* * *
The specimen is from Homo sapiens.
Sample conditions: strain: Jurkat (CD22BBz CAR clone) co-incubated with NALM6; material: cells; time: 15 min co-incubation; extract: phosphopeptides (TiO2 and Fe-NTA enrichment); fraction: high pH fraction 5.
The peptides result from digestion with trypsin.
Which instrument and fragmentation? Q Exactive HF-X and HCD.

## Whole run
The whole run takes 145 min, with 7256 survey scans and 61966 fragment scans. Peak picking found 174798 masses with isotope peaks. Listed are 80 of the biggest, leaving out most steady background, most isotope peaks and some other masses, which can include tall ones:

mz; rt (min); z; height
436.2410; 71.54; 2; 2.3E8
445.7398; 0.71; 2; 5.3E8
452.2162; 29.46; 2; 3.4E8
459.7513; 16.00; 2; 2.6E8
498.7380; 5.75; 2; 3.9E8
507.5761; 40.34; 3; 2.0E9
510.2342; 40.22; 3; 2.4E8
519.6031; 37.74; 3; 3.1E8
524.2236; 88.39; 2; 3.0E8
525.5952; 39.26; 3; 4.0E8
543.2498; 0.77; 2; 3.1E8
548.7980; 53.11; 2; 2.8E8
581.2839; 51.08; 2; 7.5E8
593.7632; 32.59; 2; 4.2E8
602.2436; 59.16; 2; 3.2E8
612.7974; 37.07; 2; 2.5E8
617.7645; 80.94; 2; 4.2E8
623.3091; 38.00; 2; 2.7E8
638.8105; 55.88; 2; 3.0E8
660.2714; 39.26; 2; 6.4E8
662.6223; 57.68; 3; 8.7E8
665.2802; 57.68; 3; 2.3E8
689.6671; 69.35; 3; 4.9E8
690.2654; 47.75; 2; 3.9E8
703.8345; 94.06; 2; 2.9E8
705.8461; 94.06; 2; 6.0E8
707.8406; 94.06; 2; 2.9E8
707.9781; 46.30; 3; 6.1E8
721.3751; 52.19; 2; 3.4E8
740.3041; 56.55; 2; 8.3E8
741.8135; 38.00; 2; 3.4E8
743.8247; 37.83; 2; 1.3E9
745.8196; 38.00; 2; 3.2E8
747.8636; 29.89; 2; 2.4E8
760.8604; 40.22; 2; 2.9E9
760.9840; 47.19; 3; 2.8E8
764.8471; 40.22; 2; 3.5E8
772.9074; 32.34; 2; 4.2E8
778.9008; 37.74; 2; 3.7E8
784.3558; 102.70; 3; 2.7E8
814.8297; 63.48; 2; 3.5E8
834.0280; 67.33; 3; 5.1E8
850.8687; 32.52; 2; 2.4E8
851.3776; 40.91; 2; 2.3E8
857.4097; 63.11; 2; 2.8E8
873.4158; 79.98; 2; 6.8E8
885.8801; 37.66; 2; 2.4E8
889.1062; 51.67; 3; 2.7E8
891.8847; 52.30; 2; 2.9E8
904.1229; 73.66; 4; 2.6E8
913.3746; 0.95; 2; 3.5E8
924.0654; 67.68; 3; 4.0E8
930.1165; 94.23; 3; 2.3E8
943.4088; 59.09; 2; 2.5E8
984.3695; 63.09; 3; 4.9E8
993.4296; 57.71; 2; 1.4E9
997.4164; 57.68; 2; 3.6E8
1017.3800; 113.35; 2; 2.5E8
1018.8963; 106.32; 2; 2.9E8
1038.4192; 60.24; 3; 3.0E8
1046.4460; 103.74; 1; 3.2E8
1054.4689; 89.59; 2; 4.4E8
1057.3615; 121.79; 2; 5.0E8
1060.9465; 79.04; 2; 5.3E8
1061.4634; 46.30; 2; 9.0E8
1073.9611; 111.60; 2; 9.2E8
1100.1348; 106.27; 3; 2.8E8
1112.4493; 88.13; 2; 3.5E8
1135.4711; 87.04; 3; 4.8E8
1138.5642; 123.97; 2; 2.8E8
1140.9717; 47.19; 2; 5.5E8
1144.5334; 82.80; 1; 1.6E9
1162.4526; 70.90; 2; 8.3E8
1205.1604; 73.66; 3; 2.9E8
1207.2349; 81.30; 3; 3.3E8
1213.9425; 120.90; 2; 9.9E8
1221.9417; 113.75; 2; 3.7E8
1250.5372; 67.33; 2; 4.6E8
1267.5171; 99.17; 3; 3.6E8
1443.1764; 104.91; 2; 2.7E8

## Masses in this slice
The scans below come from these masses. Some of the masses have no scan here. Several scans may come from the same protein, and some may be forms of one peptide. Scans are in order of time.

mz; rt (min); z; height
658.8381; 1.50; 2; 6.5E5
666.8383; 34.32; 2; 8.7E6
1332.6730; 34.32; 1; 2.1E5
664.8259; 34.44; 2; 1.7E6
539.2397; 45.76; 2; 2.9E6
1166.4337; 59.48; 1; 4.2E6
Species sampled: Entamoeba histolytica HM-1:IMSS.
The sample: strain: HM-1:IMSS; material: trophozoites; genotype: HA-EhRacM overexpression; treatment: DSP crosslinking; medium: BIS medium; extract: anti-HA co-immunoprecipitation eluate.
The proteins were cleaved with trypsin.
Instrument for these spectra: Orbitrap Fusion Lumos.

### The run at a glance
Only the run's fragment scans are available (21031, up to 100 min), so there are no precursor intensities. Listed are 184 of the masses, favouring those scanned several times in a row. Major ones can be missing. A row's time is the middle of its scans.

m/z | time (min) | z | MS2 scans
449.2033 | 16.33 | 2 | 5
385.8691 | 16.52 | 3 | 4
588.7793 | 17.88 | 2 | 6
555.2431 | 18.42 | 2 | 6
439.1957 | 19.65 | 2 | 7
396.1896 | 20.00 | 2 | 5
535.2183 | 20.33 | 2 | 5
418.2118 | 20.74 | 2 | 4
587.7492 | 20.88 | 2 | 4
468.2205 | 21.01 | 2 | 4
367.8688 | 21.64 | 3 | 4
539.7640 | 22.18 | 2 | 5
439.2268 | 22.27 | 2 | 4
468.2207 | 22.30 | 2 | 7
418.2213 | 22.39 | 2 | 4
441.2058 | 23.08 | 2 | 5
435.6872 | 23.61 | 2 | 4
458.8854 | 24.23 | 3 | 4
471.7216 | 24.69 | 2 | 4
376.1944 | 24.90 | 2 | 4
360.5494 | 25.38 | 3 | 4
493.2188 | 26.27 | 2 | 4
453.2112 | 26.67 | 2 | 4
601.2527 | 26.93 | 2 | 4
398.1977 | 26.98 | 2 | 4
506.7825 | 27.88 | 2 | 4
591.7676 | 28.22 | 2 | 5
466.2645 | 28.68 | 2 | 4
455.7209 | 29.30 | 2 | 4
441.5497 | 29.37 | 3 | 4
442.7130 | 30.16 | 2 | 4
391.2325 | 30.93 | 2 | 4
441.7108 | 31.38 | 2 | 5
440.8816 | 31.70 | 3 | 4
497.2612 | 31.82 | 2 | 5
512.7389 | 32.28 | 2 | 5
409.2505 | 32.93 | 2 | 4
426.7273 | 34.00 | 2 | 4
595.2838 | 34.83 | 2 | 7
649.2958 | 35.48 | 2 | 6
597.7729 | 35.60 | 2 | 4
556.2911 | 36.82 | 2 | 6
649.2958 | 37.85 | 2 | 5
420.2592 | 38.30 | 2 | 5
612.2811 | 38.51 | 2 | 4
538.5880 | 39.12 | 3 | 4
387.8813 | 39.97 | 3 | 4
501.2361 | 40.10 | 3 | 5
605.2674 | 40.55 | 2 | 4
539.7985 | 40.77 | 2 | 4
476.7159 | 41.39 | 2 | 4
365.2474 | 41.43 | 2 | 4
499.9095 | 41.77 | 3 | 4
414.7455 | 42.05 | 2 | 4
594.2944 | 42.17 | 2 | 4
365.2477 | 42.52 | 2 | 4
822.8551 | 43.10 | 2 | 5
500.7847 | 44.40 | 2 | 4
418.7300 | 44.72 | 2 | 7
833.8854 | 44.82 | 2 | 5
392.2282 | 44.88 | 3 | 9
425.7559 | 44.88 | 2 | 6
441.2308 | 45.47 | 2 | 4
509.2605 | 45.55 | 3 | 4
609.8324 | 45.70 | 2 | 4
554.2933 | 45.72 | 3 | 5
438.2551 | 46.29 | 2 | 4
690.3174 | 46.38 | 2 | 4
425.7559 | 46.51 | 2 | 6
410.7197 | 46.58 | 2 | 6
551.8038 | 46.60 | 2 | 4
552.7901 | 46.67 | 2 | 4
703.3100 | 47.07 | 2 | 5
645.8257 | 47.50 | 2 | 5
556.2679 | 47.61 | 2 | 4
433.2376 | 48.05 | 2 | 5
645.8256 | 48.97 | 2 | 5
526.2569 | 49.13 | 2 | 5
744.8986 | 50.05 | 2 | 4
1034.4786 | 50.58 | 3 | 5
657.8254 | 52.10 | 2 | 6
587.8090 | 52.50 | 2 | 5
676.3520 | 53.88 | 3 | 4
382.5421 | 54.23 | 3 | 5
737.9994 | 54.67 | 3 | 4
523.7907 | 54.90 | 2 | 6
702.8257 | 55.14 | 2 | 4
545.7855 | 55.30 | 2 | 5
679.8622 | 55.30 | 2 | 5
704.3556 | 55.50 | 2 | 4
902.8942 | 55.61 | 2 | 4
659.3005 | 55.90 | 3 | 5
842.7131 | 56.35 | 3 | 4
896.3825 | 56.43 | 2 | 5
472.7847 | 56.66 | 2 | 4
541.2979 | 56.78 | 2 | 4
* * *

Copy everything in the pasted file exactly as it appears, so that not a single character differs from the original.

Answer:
The specimen is from Homo sapiens.
Sample conditions: strain: Jurkat (CD22BBz CAR clone) co-incubated with NALM6; material: cells; time: 15 min co-incubation; extract: phosphopeptides (TiO2 and Fe-NTA enrichment); fraction: high pH fraction 5.
The peptides result from digestion with trypsin.
Which instrument and fragmentation? Q Exactive HF-X and HCD.

## Whole run
The whole run takes 145 min, with 7256 survey scans and 61966 fragment scans. Peak picking found 174798 masses with isotope peaks. Listed are 80 of the biggest, leaving out most steady background, most isotope peaks and some other masses, which can include tall ones:

mz; rt (min); z; height
436.2410; 71.54; 2; 2.3E8
445.7398; 0.71; 2; 5.3E8
452.2162; 29.46; 2; 3.4E8
459.7513; 16.00; 2; 2.6E8
498.7380; 5.75; 2; 3.9E8
507.5761; 40.34; 3; 2.0E9
510.2342; 40.22; 3; 2.4E8
519.6031; 37.74; 3; 3.1E8
524.2236; 88.39; 2; 3.0E8
525.5952; 39.26; 3; 4.0E8
543.2498; 0.77; 2; 3.1E8
548.7980; 53.11; 2; 2.8E8
581.2839; 51.08; 2; 7.5E8
593.7632; 32.59; 2; 4.2E8
602.2436; 59.16; 2; 3.2E8
612.7974; 37.07; 2; 2.5E8
617.7645; 80.94; 2; 4.2E8
623.3091; 38.00; 2; 2.7E8
638.8105; 55.88; 2; 3.0E8
660.2714; 39.26; 2; 6.4E8
662.6223; 57.68; 3; 8.7E8
665.2802; 57.68; 3; 2.3E8
689.6671; 69.35; 3; 4.9E8
690.2654; 47.75; 2; 3.9E8
703.8345; 94.06; 2; 2.9E8
705.8461; 94.06; 2; 6.0E8
707.8406; 94.06; 2; 2.9E8
707.9781; 46.30; 3; 6.1E8
721.3751; 52.19; 2; 3.4E8
740.3041; 56.55; 2; 8.3E8
741.8135; 38.00; 2; 3.4E8
743.8247; 37.83; 2; 1.3E9
745.8196; 38.00; 2; 3.2E8
747.8636; 29.89; 2; 2.4E8
760.8604; 40.22; 2; 2.9E9
760.9840; 47.19; 3; 2.8E8
764.8471; 40.22; 2; 3.5E8
772.9074; 32.34; 2; 4.2E8
778.9008; 37.74; 2; 3.7E8
784.3558; 102.70; 3; 2.7E8
814.8297; 63.48; 2; 3.5E8
834.0280; 67.33; 3; 5.1E8
850.8687; 32.52; 2; 2.4E8
851.3776; 40.91; 2; 2.3E8
857.4097; 63.11; 2; 2.8E8
873.4158; 79.98; 2; 6.8E8
885.8801; 37.66; 2; 2.4E8
889.1062; 51.67; 3; 2.7E8
891.8847; 52.30; 2; 2.9E8
904.1229; 73.66; 4; 2.6E8
913.3746; 0.95; 2; 3.5E8
924.0654; 67.68; 3; 4.0E8
930.1165; 94.23; 3; 2.3E8
943.4088; 59.09; 2; 2.5E8
984.3695; 63.09; 3; 4.9E8
993.4296; 57.71; 2; 1.4E9
997.4164; 57.68; 2; 3.6E8
1017.3800; 113.35; 2; 2.5E8
1018.8963; 106.32; 2; 2.9E8
1038.4192; 60.24; 3; 3.0E8
1046.4460; 103.74; 1; 3.2E8
1054.4689; 89.59; 2; 4.4E8
1057.3615; 121.79; 2; 5.0E8
1060.9465; 79.04; 2; 5.3E8
1061.4634; 46.30; 2; 9.0E8
1073.9611; 111.60; 2; 9.2E8
1100.1348; 106.27; 3; 2.8E8
1112.4493; 88.13; 2; 3.5E8
1135.4711; 87.04; 3; 4.8E8
1138.5642; 123.97; 2; 2.8E8
1140.9717; 47.19; 2; 5.5E8
1144.5334; 82.80; 1; 1.6E9
1162.4526; 70.90; 2; 8.3E8
1205.1604; 73.66; 3; 2.9E8
1207.2349; 81.30; 3; 3.3E8
1213.9425; 120.90; 2; 9.9E8
1221.9417; 113.75; 2; 3.7E8
1250.5372; 67.33; 2; 4.6E8
1267.5171; 99.17; 3; 3.6E8
1443.1764; 104.91; 2; 2.7E8

## Masses in this slice
The scans below come from these masses. Some of the masses have no scan here. Several scans may come from the same protein, and some may be forms of one peptide. Scans are in order of time.

mz; rt (min); z; height
658.8381; 1.50; 2; 6.5E5
666.8383; 34.32; 2; 8.7E6
1332.6730; 34.32; 1; 2.1E5
664.8259; 34.44; 2; 1.7E6
539.2397; 45.76; 2; 2.9E6
1166.4337; 59.48; 1; 4.2E6
Species sampled: Entamoeba histolytica HM-1:IMSS.
The sample: strain: HM-1:IMSS; material: trophozoites; genotype: HA-EhRacM overexpression; treatment: DSP crosslinking; medium: BIS medium; extract: anti-HA co-immunoprecipitation eluate.
The proteins were cleaved with trypsin.
Instrument for these spectra: Orbitrap Fusion Lumos.

### The run at a glance
Only the run's fragment scans are available (21031, up to 100 min), so there are no precursor intensities. Listed are 184 of the masses, favouring those scanned several times in a row. Major ones can be missing. A row's time is the middle of its scans.

m/z | time (min) | z | MS2 scans
449.2033 | 16.33 | 2 | 5
385.8691 | 16.52 | 3 | 4
588.7793 | 17.88 | 2 | 6
555.2431 | 18.42 | 2 | 6
439.1957 | 19.65 | 2 | 7
396.1896 | 20.00 | 2 | 5
535.2183 | 20.33 | 2 | 5
418.2118 | 20.74 | 2 | 4
587.7492 | 20.88 | 2 | 4
468.2205 | 21.01 | 2 | 4
367.8688 | 21.64 | 3 | 4
539.7640 | 22.18 | 2 | 5
439.2268 | 22.27 | 2 | 4
468.2207 | 22.30 | 2 | 7
418.2213 | 22.39 | 2 | 4
441.2058 | 23.08 | 2 | 5
435.6872 | 23.61 | 2 | 4
458.8854 | 24.23 | 3 | 4
471.7216 | 24.69 | 2 | 4
376.1944 | 24.90 | 2 | 4
360.5494 | 25.38 | 3 | 4
493.2188 | 26.27 | 2 | 4
453.2112 | 26.67 | 2 | 4
601.2527 | 26.93 | 2 | 4
398.1977 | 26.98 | 2 | 4
506.7825 | 27.88 | 2 | 4
591.7676 | 28.22 | 2 | 5
466.2645 | 28.68 | 2 | 4
455.7209 | 29.30 | 2 | 4
441.5497 | 29.37 | 3 | 4
442.7130 | 30.16 | 2 | 4
391.2325 | 30.93 | 2 | 4
441.7108 | 31.38 | 2 | 5
440.8816 | 31.70 | 3 | 4
497.2612 | 31.82 | 2 | 5
512.7389 | 32.28 | 2 | 5
409.2505 | 32.93 | 2 | 4
426.7273 | 34.00 | 2 | 4
595.2838 | 34.83 | 2 | 7
649.2958 | 35.48 | 2 | 6
597.7729 | 35.60 | 2 | 4
556.2911 | 36.82 | 2 | 6
649.2958 | 37.85 | 2 | 5
420.2592 | 38.30 | 2 | 5
612.2811 | 38.51 | 2 | 4
538.5880 | 39.12 | 3 | 4
387.8813 | 39.97 | 3 | 4
501.2361 | 40.10 | 3 | 5
605.2674 | 40.55 | 2 | 4
539.7985 | 40.77 | 2 | 4
476.7159 | 41.39 | 2 | 4
365.2474 | 41.43 | 2 | 4
499.9095 | 41.77 | 3 | 4
414.7455 | 42.05 | 2 | 4
594.2944 | 42.17 | 2 | 4
365.2477 | 42.52 | 2 | 4
822.8551 | 43.10 | 2 | 5
500.7847 | 44.40 | 2 | 4
418.7300 | 44.72 | 2 | 7
833.8854 | 44.82 | 2 | 5
392.2282 | 44.88 | 3 | 9
425.7559 | 44.88 | 2 | 6
441.2308 | 45.47 | 2 | 4
509.2605 | 45.55 | 3 | 4
609.8324 | 45.70 | 2 | 4
554.2933 | 45.72 | 3 | 5
438.2551 | 46.29 | 2 | 4
690.3174 | 46.38 | 2 | 4
425.7559 | 46.51 | 2 | 6
410.7197 | 46.58 | 2 | 6
551.8038 | 46.60 | 2 | 4
552.7901 | 46.67 | 2 | 4
703.3100 | 47.07 | 2 | 5
645.8257 | 47.50 | 2 | 5
556.2679 | 47.61 | 2 | 4
433.2376 | 48.05 | 2 | 5
645.8256 | 48.97 | 2 | 5
526.2569 | 49.13 | 2 | 5
744.8986 | 50.05 | 2 | 4
1034.4786 | 50.58 | 3 | 5
657.8254 | 52.10 | 2 | 6
587.8090 | 52.50 | 2 | 5
676.3520 | 53.88 | 3 | 4
382.5421 | 54.23 | 3 | 5
737.9994 | 54.67 | 3 | 4
523.7907 | 54.90 | 2 | 6
702.8257 | 55.14 | 2 | 4
545.7855 | 55.30 | 2 | 5
679.8622 | 55.30 | 2 | 5
704.3556 | 55.50 | 2 | 4
902.8942 | 55.61 | 2 | 4
659.3005 | 55.90 | 3 | 5
842.7131 | 56.35 | 3 | 4
896.3825 | 56.43 | 2 | 5
472.7847 | 56.66 | 2 | 4
541.2979 | 56.78 | 2 | 4